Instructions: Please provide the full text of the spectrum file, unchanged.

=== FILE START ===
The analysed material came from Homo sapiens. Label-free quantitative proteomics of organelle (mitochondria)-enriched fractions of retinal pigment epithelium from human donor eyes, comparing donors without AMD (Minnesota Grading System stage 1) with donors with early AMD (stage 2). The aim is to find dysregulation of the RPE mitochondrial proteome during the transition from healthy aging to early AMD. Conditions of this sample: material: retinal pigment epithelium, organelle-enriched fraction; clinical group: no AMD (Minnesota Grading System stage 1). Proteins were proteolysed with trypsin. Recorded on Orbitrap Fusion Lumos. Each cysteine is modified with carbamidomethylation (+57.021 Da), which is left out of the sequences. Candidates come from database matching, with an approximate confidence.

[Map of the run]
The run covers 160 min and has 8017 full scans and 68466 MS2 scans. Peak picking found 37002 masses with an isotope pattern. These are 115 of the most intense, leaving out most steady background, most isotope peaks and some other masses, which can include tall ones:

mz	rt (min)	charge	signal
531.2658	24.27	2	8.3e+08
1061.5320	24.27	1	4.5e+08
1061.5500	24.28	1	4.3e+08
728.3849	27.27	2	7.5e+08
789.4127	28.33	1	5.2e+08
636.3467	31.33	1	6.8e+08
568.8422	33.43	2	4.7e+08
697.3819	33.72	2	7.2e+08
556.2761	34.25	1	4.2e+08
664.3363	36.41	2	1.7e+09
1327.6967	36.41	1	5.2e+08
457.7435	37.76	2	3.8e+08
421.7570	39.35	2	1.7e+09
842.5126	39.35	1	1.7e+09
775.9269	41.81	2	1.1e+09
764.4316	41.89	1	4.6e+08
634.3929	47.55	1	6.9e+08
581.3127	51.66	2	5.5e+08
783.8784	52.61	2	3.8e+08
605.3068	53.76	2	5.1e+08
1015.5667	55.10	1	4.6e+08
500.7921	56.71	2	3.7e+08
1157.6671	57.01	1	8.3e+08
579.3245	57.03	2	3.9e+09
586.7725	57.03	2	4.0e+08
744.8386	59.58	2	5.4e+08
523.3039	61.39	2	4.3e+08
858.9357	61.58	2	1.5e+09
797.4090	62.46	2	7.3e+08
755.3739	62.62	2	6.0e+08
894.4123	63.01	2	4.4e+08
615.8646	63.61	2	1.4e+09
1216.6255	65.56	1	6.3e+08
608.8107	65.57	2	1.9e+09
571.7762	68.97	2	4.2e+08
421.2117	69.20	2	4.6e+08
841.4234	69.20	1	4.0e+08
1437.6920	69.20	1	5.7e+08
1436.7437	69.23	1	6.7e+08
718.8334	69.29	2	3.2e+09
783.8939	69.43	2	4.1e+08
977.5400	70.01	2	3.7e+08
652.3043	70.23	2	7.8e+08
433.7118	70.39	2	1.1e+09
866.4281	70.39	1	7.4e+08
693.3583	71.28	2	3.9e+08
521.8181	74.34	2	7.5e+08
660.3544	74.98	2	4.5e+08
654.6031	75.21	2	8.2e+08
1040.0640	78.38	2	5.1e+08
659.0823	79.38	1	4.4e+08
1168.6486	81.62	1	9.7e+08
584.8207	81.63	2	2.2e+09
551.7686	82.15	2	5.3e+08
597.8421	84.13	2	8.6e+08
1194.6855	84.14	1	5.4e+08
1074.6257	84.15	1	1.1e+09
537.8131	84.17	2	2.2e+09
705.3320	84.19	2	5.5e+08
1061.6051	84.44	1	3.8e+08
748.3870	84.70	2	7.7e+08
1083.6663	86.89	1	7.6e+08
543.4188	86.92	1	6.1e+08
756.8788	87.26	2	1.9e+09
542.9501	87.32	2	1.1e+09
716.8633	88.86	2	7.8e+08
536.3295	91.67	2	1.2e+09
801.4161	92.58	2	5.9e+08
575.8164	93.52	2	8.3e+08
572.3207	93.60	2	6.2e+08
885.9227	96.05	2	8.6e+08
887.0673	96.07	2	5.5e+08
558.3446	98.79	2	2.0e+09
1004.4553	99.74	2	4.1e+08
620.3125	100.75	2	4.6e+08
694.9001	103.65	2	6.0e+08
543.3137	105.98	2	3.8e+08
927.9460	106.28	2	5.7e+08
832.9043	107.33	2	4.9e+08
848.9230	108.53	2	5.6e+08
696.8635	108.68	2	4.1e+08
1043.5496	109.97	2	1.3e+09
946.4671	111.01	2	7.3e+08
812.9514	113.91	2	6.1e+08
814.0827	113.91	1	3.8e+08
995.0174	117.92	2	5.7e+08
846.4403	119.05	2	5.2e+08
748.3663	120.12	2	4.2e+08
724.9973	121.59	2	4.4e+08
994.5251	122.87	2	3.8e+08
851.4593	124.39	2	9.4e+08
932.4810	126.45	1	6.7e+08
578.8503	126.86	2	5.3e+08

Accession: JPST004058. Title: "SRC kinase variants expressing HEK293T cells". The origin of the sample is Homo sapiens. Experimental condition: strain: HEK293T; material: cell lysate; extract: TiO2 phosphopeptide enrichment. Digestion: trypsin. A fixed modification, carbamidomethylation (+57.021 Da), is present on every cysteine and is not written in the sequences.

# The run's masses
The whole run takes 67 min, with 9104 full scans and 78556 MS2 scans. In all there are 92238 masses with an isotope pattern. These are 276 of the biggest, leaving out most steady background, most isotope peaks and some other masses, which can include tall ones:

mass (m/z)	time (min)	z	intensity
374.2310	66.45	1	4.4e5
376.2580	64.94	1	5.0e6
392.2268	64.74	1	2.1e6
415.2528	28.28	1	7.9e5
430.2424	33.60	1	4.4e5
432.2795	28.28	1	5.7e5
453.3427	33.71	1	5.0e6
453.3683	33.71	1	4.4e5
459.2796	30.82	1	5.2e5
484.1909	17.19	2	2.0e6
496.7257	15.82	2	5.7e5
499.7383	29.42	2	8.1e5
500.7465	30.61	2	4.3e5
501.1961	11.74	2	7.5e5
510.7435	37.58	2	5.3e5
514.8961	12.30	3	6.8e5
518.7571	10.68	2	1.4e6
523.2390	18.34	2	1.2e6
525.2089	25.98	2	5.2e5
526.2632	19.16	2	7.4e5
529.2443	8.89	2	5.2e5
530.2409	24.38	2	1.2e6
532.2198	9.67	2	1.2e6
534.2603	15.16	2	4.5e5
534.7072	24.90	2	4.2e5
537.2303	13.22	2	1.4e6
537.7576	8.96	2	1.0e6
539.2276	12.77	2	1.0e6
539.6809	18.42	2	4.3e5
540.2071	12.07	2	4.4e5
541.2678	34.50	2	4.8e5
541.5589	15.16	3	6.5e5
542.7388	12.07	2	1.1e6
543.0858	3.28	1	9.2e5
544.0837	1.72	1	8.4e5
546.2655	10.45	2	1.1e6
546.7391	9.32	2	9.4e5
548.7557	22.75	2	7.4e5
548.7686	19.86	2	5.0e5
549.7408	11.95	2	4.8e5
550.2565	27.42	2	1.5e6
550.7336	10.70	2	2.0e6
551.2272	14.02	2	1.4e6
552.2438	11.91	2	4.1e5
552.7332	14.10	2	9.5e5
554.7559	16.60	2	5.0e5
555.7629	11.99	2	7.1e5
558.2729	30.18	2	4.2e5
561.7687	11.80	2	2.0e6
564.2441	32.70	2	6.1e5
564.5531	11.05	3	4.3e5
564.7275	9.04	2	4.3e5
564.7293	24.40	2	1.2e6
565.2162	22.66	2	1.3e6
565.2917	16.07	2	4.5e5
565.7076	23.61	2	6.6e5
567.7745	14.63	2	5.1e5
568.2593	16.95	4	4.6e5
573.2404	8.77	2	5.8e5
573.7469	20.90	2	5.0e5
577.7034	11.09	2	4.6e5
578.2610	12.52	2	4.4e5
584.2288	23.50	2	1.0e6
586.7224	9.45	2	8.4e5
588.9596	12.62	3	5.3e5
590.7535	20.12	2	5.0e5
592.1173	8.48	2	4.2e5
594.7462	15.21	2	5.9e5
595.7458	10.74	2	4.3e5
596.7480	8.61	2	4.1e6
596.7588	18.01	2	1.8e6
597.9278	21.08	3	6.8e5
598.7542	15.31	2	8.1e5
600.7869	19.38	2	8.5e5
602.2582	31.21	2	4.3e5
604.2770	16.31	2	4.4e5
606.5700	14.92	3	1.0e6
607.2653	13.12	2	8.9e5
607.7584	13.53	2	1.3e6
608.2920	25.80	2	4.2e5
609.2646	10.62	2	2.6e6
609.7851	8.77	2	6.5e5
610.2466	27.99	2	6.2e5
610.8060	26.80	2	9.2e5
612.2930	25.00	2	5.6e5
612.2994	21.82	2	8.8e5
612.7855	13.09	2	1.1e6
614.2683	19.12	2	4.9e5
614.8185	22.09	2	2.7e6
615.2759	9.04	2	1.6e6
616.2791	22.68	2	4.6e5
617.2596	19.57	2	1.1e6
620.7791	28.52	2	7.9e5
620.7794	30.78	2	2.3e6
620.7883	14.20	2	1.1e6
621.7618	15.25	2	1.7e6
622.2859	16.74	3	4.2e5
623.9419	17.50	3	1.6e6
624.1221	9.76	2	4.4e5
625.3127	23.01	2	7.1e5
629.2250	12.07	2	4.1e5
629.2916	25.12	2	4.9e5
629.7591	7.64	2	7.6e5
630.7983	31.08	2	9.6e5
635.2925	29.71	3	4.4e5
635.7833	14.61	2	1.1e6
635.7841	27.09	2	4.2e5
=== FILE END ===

The analysed material came from Homo sapiens. Label-free quantitative proteomics of organelle (mitochondria)-enriched fractions of retinal pigment epithelium from human donor eyes, comparing donors without AMD (Minnesota Grading System stage 1) with donors with early AMD (stage 2). The aim is to find dysregulation of the RPE mitochondrial proteome during the transition from healthy aging to early AMD. Conditions of this sample: material: retinal pigment epithelium, organelle-enriched fraction; clinical group: no AMD (Minnesota Grading System stage 1). Proteins were proteolysed with trypsin. Recorded on Orbitrap Fusion Lumos. Each cysteine is modified with carbamidomethylation (+57.021 Da), which is left out of the sequences. Candidates come from database matching, with an approximate confidence.

[Map of the run]
The run covers 160 min and has 8017 full scans and 68466 MS2 scans. Peak picking found 37002 masses with an isotope pattern. These are 115 of the most intense, leaving out most steady background, most isotope peaks and some other masses, which can include tall ones:

mz	rt (min)	charge	signal
531.2658	24.27	2	8.3e+08
1061.5320	24.27	1	4.5e+08
1061.5500	24.28	1	4.3e+08
728.3849	27.27	2	7.5e+08
789.4127	28.33	1	5.2e+08
636.3467	31.33	1	6.8e+08
568.8422	33.43	2	4.7e+08
697.3819	33.72	2	7.2e+08
556.2761	34.25	1	4.2e+08
664.3363	36.41	2	1.7e+09
1327.6967	36.41	1	5.2e+08
457.7435	37.76	2	3.8e+08
421.7570	39.35	2	1.7e+09
842.5126	39.35	1	1.7e+09
775.9269	41.81	2	1.1e+09
764.4316	41.89	1	4.6e+08
634.3929	47.55	1	6.9e+08
581.3127	51.66	2	5.5e+08
783.8784	52.61	2	3.8e+08
605.3068	53.76	2	5.1e+08
1015.5667	55.10	1	4.6e+08
500.7921	56.71	2	3.7e+08
1157.6671	57.01	1	8.3e+08
579.3245	57.03	2	3.9e+09
586.7725	57.03	2	4.0e+08
744.8386	59.58	2	5.4e+08
523.3039	61.39	2	4.3e+08
858.9357	61.58	2	1.5e+09
797.4090	62.46	2	7.3e+08
755.3739	62.62	2	6.0e+08
894.4123	63.01	2	4.4e+08
615.8646	63.61	2	1.4e+09
1216.6255	65.56	1	6.3e+08
608.8107	65.57	2	1.9e+09
571.7762	68.97	2	4.2e+08
421.2117	69.20	2	4.6e+08
841.4234	69.20	1	4.0e+08
1437.6920	69.20	1	5.7e+08
1436.7437	69.23	1	6.7e+08
718.8334	69.29	2	3.2e+09
783.8939	69.43	2	4.1e+08
977.5400	70.01	2	3.7e+08
652.3043	70.23	2	7.8e+08
433.7118	70.39	2	1.1e+09
866.4281	70.39	1	7.4e+08
693.3583	71.28	2	3.9e+08
521.8181	74.34	2	7.5e+08
660.3544	74.98	2	4.5e+08
654.6031	75.21	2	8.2e+08
1040.0640	78.38	2	5.1e+08
659.0823	79.38	1	4.4e+08
1168.6486	81.62	1	9.7e+08
584.8207	81.63	2	2.2e+09
551.7686	82.15	2	5.3e+08
597.8421	84.13	2	8.6e+08
1194.6855	84.14	1	5.4e+08
1074.6257	84.15	1	1.1e+09
537.8131	84.17	2	2.2e+09
705.3320	84.19	2	5.5e+08
1061.6051	84.44	1	3.8e+08
748.3870	84.70	2	7.7e+08
1083.6663	86.89	1	7.6e+08
543.4188	86.92	1	6.1e+08
756.8788	87.26	2	1.9e+09
542.9501	87.32	2	1.1e+09
716.8633	88.86	2	7.8e+08
536.3295	91.67	2	1.2e+09
801.4161	92.58	2	5.9e+08
575.8164	93.52	2	8.3e+08
572.3207	93.60	2	6.2e+08
885.9227	96.05	2	8.6e+08
887.0673	96.07	2	5.5e+08
558.3446	98.79	2	2.0e+09
1004.4553	99.74	2	4.1e+08
620.3125	100.75	2	4.6e+08
694.9001	103.65	2	6.0e+08
543.3137	105.98	2	3.8e+08
927.9460	106.28	2	5.7e+08
832.9043	107.33	2	4.9e+08
848.9230	108.53	2	5.6e+08
696.8635	108.68	2	4.1e+08
1043.5496	109.97	2	1.3e+09
946.4671	111.01	2	7.3e+08
812.9514	113.91	2	6.1e+08
814.0827	113.91	1	3.8e+08
995.0174	117.92	2	5.7e+08
846.4403	119.05	2	5.2e+08
748.3663	120.12	2	4.2e+08
724.9973	121.59	2	4.4e+08
994.5251	122.87	2	3.8e+08
851.4593	124.39	2	9.4e+08
932.4810	126.45	1	6.7e+08
578.8503	126.86	2	5.3e+08

Accession: JPST004058. Title: "SRC kinase variants expressing HEK293T cells". The origin of the sample is Homo sapiens. Experimental condition: strain: HEK293T; material: cell lysate; extract: TiO2 phosphopeptide enrichment. Digestion: trypsin. A fixed modification, carbamidomethylation (+57.021 Da), is present on every cysteine and is not written in the sequences.

# The run's masses
The whole run takes 67 min, with 9104 full scans and 78556 MS2 scans. In all there are 92238 masses with an isotope pattern. These are 276 of the biggest, leaving out most steady background, most isotope peaks and some other masses, which can include tall ones:

mass (m/z)	time (min)	z	intensity
374.2310	66.45	1	4.4e5
376.2580	64.94	1	5.0e6
392.2268	64.74	1	2.1e6
415.2528	28.28	1	7.9e5
430.2424	33.60	1	4.4e5
432.2795	28.28	1	5.7e5
453.3427	33.71	1	5.0e6
453.3683	33.71	1	4.4e5
459.2796	30.82	1	5.2e5
484.1909	17.19	2	2.0e6
496.7257	15.82	2	5.7e5
499.7383	29.42	2	8.1e5
500.7465	30.61	2	4.3e5
501.1961	11.74	2	7.5e5
510.7435	37.58	2	5.3e5
514.8961	12.30	3	6.8e5
518.7571	10.68	2	1.4e6
523.2390	18.34	2	1.2e6
525.2089	25.98	2	5.2e5
526.2632	19.16	2	7.4e5
529.2443	8.89	2	5.2e5
530.2409	24.38	2	1.2e6
532.2198	9.67	2	1.2e6
534.2603	15.16	2	4.5e5
534.7072	24.90	2	4.2e5
537.2303	13.22	2	1.4e6
537.7576	8.96	2	1.0e6
539.2276	12.77	2	1.0e6
539.6809	18.42	2	4.3e5
540.2071	12.07	2	4.4e5
541.2678	34.50	2	4.8e5
541.5589	15.16	3	6.5e5
542.7388	12.07	2	1.1e6
543.0858	3.28	1	9.2e5
544.0837	1.72	1	8.4e5
546.2655	10.45	2	1.1e6
546.7391	9.32	2	9.4e5
548.7557	22.75	2	7.4e5
548.7686	19.86	2	5.0e5
549.7408	11.95	2	4.8e5
550.2565	27.42	2	1.5e6
550.7336	10.70	2	2.0e6
551.2272	14.02	2	1.4e6
552.2438	11.91	2	4.1e5
552.7332	14.10	2	9.5e5
554.7559	16.60	2	5.0e5
555.7629	11.99	2	7.1e5
558.2729	30.18	2	4.2e5
561.7687	11.80	2	2.0e6
564.2441	32.70	2	6.1e5
564.5531	11.05	3	4.3e5
564.7275	9.04	2	4.3e5
564.7293	24.40	2	1.2e6
565.2162	22.66	2	1.3e6
565.2917	16.07	2	4.5e5
565.7076	23.61	2	6.6e5
567.7745	14.63	2	5.1e5
568.2593	16.95	4	4.6e5
573.2404	8.77	2	5.8e5
573.7469	20.90	2	5.0e5
577.7034	11.09	2	4.6e5
578.2610	12.52	2	4.4e5
584.2288	23.50	2	1.0e6
586.7224	9.45	2	8.4e5
588.9596	12.62	3	5.3e5
590.7535	20.12	2	5.0e5
592.1173	8.48	2	4.2e5
594.7462	15.21	2	5.9e5
595.7458	10.74	2	4.3e5
596.7480	8.61	2	4.1e6
596.7588	18.01	2	1.8e6
597.9278	21.08	3	6.8e5
598.7542	15.31	2	8.1e5
600.7869	19.38	2	8.5e5
602.2582	31.21	2	4.3e5
604.2770	16.31	2	4.4e5
606.5700	14.92	3	1.0e6
607.2653	13.12	2	8.9e5
607.7584	13.53	2	1.3e6
608.2920	25.80	2	4.2e5
609.2646	10.62	2	2.6e6
609.7851	8.77	2	6.5e5
610.2466	27.99	2	6.2e5
610.8060	26.80	2	9.2e5
612.2930	25.00	2	5.6e5
612.2994	21.82	2	8.8e5
612.7855	13.09	2	1.1e6
614.2683	19.12	2	4.9e5
614.8185	22.09	2	2.7e6
615.2759	9.04	2	1.6e6
616.2791	22.68	2	4.6e5
617.2596	19.57	2	1.1e6
620.7791	28.52	2	7.9e5
620.7794	30.78	2	2.3e6
620.7883	14.20	2	1.1e6
621.7618	15.25	2	1.7e6
622.2859	16.74	3	4.2e5
623.9419	17.50	3	1.6e6
624.1221	9.76	2	4.4e5
625.3127	23.01	2	7.1e5
629.2250	12.07	2	4.1e5
629.2916	25.12	2	4.9e5
629.7591	7.64	2	7.6e5
630.7983	31.08	2	9.6e5
635.2925	29.71	3	4.4e5
635.7833	14.61	2	1.1e6
635.7841	27.09	2	4.2e5